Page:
pharmacist taking a medicine

Barcode-Based Patient Safety Initiatives in Hospital Pharmacies

Maximizing patient safety and improving the quality of care is the ultimate goal for healthcare providers and extends to the hospital pharmacy. Doing so requires staying within regulatory compliance, while also advancing staff retention and meeting fiscal constraints. Barcode technologies provide a “virtual voice” to patients, applications and workflows. Barcoding accomplishes this by laying a solid foundation for enhancing patient identification, providing visibility into medical practices, and driving efficiencies throughout healthcare applications — and is a key component in the electronic medical record (EMR) adoption


One of the most proven and effective methods to prevent medical errors is to use barcoding to identify medications at the unit-dose level for dispensing and administration. Pharmacists can lay a strong foundation for patient safety initiatives by ensuring all medications used in the hospital include a barcode. This practice aligns their organization with patient safety goals established by The Joint Commission and the American Society of Health-System Pharmacists (ASHP)

              The FDA investigated barcode medication administration processes and concluded they would reduce medication errors by 50 percent. This study led the agency to require pharmaceutical manufacturers to apply barcodes at the unit-of-use packaging level by April 2006. Recommendations by the ASHP encourage hospitals to build on the foundation of barcoded medications advocated by the FDA. The ASHP Health-System Pharmacy 2015 Initiative requires that 75 percent of hospitals use machine-readable coding to verify medications before dispensing.
            The initiative also sets a goal that 75 percent of medications be automatically recorded prior to administration. The Joint Commission National Patient Safety Goals for 2011 require labeling for all medications and medication containers. Pharmacists can lead barcode-based patient safety initiatives by developing a comprehensive program that ensures all forms of medication are barcoded at the unit-dose level, implementing pharmacy labeling and scanning processes to prove the effectiveness of barcode control, and encouraging the implementation of automated medication administration systems


Hospitals have several options for implementing barcode marking, including both manual and automated repackaging, overwrapping, and other on-demand barcode printing. On-demand thermal printing is a highly effective way for hospitals to establish the foundation of their in-house barcode labeling program. Thermal barcode printers support all pharmaceutical formats and data options and excel at producing high-quality symbols suitable for vials, syringes, ampules, IV bags, tablets, and other medication forms. Thermal printers also provide strong total cost-of-ownership (TCO) advantages and afford easy integration with legacy pharmacy IT systems.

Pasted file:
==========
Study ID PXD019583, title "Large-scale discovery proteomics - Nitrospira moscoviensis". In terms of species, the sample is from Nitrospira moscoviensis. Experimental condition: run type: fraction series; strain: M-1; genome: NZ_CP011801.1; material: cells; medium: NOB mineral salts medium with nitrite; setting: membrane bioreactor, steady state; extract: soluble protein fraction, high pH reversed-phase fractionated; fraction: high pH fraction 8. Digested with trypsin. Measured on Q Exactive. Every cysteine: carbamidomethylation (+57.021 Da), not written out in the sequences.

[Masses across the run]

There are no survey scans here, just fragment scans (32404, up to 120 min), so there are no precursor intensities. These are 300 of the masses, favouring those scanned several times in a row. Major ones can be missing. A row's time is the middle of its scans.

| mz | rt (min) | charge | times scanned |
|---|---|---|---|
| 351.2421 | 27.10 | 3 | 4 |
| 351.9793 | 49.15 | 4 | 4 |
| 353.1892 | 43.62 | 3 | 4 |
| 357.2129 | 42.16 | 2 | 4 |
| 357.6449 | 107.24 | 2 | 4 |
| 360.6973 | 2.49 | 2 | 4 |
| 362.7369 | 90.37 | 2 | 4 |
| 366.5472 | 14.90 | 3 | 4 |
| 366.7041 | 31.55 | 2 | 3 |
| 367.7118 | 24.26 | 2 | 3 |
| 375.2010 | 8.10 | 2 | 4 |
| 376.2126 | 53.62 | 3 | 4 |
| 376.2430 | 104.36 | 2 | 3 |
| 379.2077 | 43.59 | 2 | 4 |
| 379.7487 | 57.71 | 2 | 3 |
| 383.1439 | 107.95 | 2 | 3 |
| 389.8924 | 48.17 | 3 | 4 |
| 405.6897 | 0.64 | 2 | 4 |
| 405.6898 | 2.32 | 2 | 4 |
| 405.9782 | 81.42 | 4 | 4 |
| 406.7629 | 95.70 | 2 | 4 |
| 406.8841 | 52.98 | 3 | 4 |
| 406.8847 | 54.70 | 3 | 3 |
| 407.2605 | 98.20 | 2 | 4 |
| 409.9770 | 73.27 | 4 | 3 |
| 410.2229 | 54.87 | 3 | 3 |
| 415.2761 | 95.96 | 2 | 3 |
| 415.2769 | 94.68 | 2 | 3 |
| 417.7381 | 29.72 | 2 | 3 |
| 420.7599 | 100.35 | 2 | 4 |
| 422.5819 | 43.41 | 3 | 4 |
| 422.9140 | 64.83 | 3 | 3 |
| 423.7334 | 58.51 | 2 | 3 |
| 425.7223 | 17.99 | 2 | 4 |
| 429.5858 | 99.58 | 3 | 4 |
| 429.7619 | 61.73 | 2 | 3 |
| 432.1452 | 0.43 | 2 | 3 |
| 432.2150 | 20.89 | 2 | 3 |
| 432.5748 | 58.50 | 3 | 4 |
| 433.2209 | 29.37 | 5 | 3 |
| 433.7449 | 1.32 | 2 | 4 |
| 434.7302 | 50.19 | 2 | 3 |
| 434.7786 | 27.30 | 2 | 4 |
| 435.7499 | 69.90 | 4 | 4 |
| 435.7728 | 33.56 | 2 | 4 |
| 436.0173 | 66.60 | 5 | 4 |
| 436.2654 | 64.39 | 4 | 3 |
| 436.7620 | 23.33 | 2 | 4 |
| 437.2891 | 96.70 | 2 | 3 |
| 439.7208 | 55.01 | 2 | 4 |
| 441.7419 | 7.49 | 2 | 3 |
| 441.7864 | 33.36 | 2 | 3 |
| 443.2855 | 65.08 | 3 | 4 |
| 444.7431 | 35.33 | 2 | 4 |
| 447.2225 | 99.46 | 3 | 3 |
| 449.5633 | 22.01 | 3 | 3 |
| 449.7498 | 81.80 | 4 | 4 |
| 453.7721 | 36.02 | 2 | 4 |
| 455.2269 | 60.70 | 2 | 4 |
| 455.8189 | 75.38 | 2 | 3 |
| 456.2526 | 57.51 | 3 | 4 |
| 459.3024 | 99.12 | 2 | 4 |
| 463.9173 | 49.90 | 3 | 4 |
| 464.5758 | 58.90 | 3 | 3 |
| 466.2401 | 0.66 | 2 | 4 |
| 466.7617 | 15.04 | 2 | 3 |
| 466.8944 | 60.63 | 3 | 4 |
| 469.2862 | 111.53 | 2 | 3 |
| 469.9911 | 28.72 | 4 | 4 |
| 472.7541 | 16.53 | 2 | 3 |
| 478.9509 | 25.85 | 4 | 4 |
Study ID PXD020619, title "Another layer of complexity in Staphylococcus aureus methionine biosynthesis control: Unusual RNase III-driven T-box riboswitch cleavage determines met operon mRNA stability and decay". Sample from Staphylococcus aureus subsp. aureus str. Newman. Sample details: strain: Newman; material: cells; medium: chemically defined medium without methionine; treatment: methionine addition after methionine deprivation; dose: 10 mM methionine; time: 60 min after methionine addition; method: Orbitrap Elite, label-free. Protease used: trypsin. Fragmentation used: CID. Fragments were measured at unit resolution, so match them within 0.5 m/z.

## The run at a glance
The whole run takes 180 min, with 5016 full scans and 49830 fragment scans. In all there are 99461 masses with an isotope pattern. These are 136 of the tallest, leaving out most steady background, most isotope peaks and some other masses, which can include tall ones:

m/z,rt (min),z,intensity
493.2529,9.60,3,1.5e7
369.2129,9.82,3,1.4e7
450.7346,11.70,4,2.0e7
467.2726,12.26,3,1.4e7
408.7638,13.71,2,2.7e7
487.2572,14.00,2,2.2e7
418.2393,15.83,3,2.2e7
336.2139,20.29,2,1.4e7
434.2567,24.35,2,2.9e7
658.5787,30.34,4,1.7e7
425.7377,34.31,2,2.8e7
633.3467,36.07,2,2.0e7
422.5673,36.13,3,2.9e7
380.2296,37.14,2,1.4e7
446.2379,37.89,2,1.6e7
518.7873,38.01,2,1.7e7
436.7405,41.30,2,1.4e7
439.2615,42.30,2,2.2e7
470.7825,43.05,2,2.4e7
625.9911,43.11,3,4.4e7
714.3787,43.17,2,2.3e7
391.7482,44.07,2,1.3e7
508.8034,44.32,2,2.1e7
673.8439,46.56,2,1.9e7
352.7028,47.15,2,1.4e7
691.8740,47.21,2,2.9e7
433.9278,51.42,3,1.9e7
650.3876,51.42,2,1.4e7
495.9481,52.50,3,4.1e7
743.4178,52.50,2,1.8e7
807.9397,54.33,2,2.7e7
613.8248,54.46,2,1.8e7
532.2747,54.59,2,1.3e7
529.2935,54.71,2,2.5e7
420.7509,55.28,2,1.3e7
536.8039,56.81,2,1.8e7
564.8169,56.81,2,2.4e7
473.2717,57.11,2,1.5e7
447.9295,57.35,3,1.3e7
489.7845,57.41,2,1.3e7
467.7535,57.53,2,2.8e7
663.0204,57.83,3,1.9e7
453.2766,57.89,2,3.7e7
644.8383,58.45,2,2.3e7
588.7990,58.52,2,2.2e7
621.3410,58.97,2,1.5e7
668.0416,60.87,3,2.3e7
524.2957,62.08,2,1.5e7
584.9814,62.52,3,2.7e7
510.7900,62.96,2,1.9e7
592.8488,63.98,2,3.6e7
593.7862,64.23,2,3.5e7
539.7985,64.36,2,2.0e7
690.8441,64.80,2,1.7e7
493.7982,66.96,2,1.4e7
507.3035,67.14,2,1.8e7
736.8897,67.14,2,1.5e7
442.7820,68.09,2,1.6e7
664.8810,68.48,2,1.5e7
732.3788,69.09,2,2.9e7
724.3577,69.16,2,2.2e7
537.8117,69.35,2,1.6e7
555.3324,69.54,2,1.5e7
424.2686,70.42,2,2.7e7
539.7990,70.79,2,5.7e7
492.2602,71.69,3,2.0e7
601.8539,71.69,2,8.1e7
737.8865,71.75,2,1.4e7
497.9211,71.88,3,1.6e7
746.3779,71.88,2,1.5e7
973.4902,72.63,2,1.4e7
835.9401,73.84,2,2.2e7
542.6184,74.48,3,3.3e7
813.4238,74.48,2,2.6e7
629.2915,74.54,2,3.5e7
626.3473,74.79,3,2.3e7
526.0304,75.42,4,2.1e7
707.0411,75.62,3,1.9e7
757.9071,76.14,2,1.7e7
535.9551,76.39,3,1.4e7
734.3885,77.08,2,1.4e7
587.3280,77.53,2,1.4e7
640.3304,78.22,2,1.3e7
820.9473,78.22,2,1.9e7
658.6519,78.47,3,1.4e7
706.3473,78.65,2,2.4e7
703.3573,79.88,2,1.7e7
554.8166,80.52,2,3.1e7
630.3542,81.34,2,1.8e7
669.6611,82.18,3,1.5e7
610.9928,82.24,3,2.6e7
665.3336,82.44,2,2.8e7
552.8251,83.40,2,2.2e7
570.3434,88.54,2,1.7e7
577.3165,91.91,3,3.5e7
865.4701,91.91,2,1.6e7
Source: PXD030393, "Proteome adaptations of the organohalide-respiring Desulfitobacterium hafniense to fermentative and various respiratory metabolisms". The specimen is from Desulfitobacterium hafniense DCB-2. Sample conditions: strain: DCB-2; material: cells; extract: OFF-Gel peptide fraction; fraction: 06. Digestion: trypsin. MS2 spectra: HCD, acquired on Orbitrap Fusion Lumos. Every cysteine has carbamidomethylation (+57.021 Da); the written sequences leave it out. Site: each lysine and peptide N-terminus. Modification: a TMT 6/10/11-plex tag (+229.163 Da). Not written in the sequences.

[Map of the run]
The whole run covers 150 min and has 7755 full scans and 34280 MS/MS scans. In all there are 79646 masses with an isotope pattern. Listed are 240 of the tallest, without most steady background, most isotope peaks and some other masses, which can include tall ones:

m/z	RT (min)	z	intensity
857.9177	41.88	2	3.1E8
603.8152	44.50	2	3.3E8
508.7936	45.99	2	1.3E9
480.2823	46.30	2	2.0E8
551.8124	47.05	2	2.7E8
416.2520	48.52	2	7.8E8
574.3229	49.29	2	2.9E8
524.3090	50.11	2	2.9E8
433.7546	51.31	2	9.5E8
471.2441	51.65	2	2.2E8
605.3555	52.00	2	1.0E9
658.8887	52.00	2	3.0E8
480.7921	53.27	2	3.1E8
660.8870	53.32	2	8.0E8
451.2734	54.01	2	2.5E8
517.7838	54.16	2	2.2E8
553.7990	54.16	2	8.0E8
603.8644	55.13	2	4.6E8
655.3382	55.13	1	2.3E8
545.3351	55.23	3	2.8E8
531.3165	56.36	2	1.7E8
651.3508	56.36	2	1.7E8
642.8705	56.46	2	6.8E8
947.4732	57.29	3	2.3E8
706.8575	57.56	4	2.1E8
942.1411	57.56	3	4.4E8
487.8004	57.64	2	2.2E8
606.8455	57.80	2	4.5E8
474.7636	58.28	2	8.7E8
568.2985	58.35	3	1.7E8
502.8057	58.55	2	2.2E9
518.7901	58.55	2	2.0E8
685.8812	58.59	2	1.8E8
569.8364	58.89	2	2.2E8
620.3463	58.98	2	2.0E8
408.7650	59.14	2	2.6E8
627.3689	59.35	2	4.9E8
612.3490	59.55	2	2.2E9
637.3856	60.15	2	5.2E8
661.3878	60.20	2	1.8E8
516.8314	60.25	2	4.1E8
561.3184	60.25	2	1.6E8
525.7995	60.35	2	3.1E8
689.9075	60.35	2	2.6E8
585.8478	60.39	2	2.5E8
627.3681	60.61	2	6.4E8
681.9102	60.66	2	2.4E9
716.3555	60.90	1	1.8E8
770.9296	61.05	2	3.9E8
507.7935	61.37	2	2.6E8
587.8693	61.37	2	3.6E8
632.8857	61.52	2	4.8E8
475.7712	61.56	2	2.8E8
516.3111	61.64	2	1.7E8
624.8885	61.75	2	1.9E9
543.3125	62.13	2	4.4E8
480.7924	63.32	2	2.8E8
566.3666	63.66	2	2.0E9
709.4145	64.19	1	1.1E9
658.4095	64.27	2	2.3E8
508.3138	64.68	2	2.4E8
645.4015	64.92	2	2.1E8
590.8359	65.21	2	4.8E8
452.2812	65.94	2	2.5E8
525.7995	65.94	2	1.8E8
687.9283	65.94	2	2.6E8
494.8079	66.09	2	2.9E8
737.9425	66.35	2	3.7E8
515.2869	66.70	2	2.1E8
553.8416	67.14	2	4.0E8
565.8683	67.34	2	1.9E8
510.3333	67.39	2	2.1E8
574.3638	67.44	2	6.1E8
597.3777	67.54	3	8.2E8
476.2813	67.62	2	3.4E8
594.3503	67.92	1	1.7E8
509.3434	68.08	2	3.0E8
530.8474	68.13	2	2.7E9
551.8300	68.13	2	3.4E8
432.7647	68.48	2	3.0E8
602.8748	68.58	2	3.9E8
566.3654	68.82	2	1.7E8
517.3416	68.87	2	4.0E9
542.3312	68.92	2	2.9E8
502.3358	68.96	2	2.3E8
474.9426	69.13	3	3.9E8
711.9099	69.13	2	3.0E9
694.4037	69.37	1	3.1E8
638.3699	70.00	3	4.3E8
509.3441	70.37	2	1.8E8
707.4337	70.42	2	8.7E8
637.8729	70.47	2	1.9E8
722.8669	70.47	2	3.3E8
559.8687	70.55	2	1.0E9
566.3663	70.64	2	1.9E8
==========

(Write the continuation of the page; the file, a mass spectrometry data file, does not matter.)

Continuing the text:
Pharmacists most commonly take advantage of barcode processes to verify and record medication dispensing. Typically, the pharmacist scans the unit-of-use barcode on each dose dispensed to fill a prescription. The National Drug Control (NDC) number is encoded in the barcode and is automatically recorded when the symbol is scanned. The NDC is an FDA-standard 10-digit identification number that identifies the item by labeler (manufacturer, repackager or distributor), product code (which defines the product by strength, dosage form and formulation), and package type.

The scanner connects to a database or other software application that checks the NDC against the prescription order to validate that the correct medication and dosage were dispensed. An immediate alert triggers if there is a discrepancy. Lot codes and expiration dates are also commonly encoded on unit-of-use labels and can be used to trigger appropriate alerts. Most barcode systems also automatically record the date and time of all transactions to provide a detailed audit trail.

The pharmacist may also print a unit-dose label with the information included as human-readable text and in a barcode, and scan it to record the release of the prescription. The nurse or aide who receives the dose may also scan the barcode on his or her ID badge to record custody.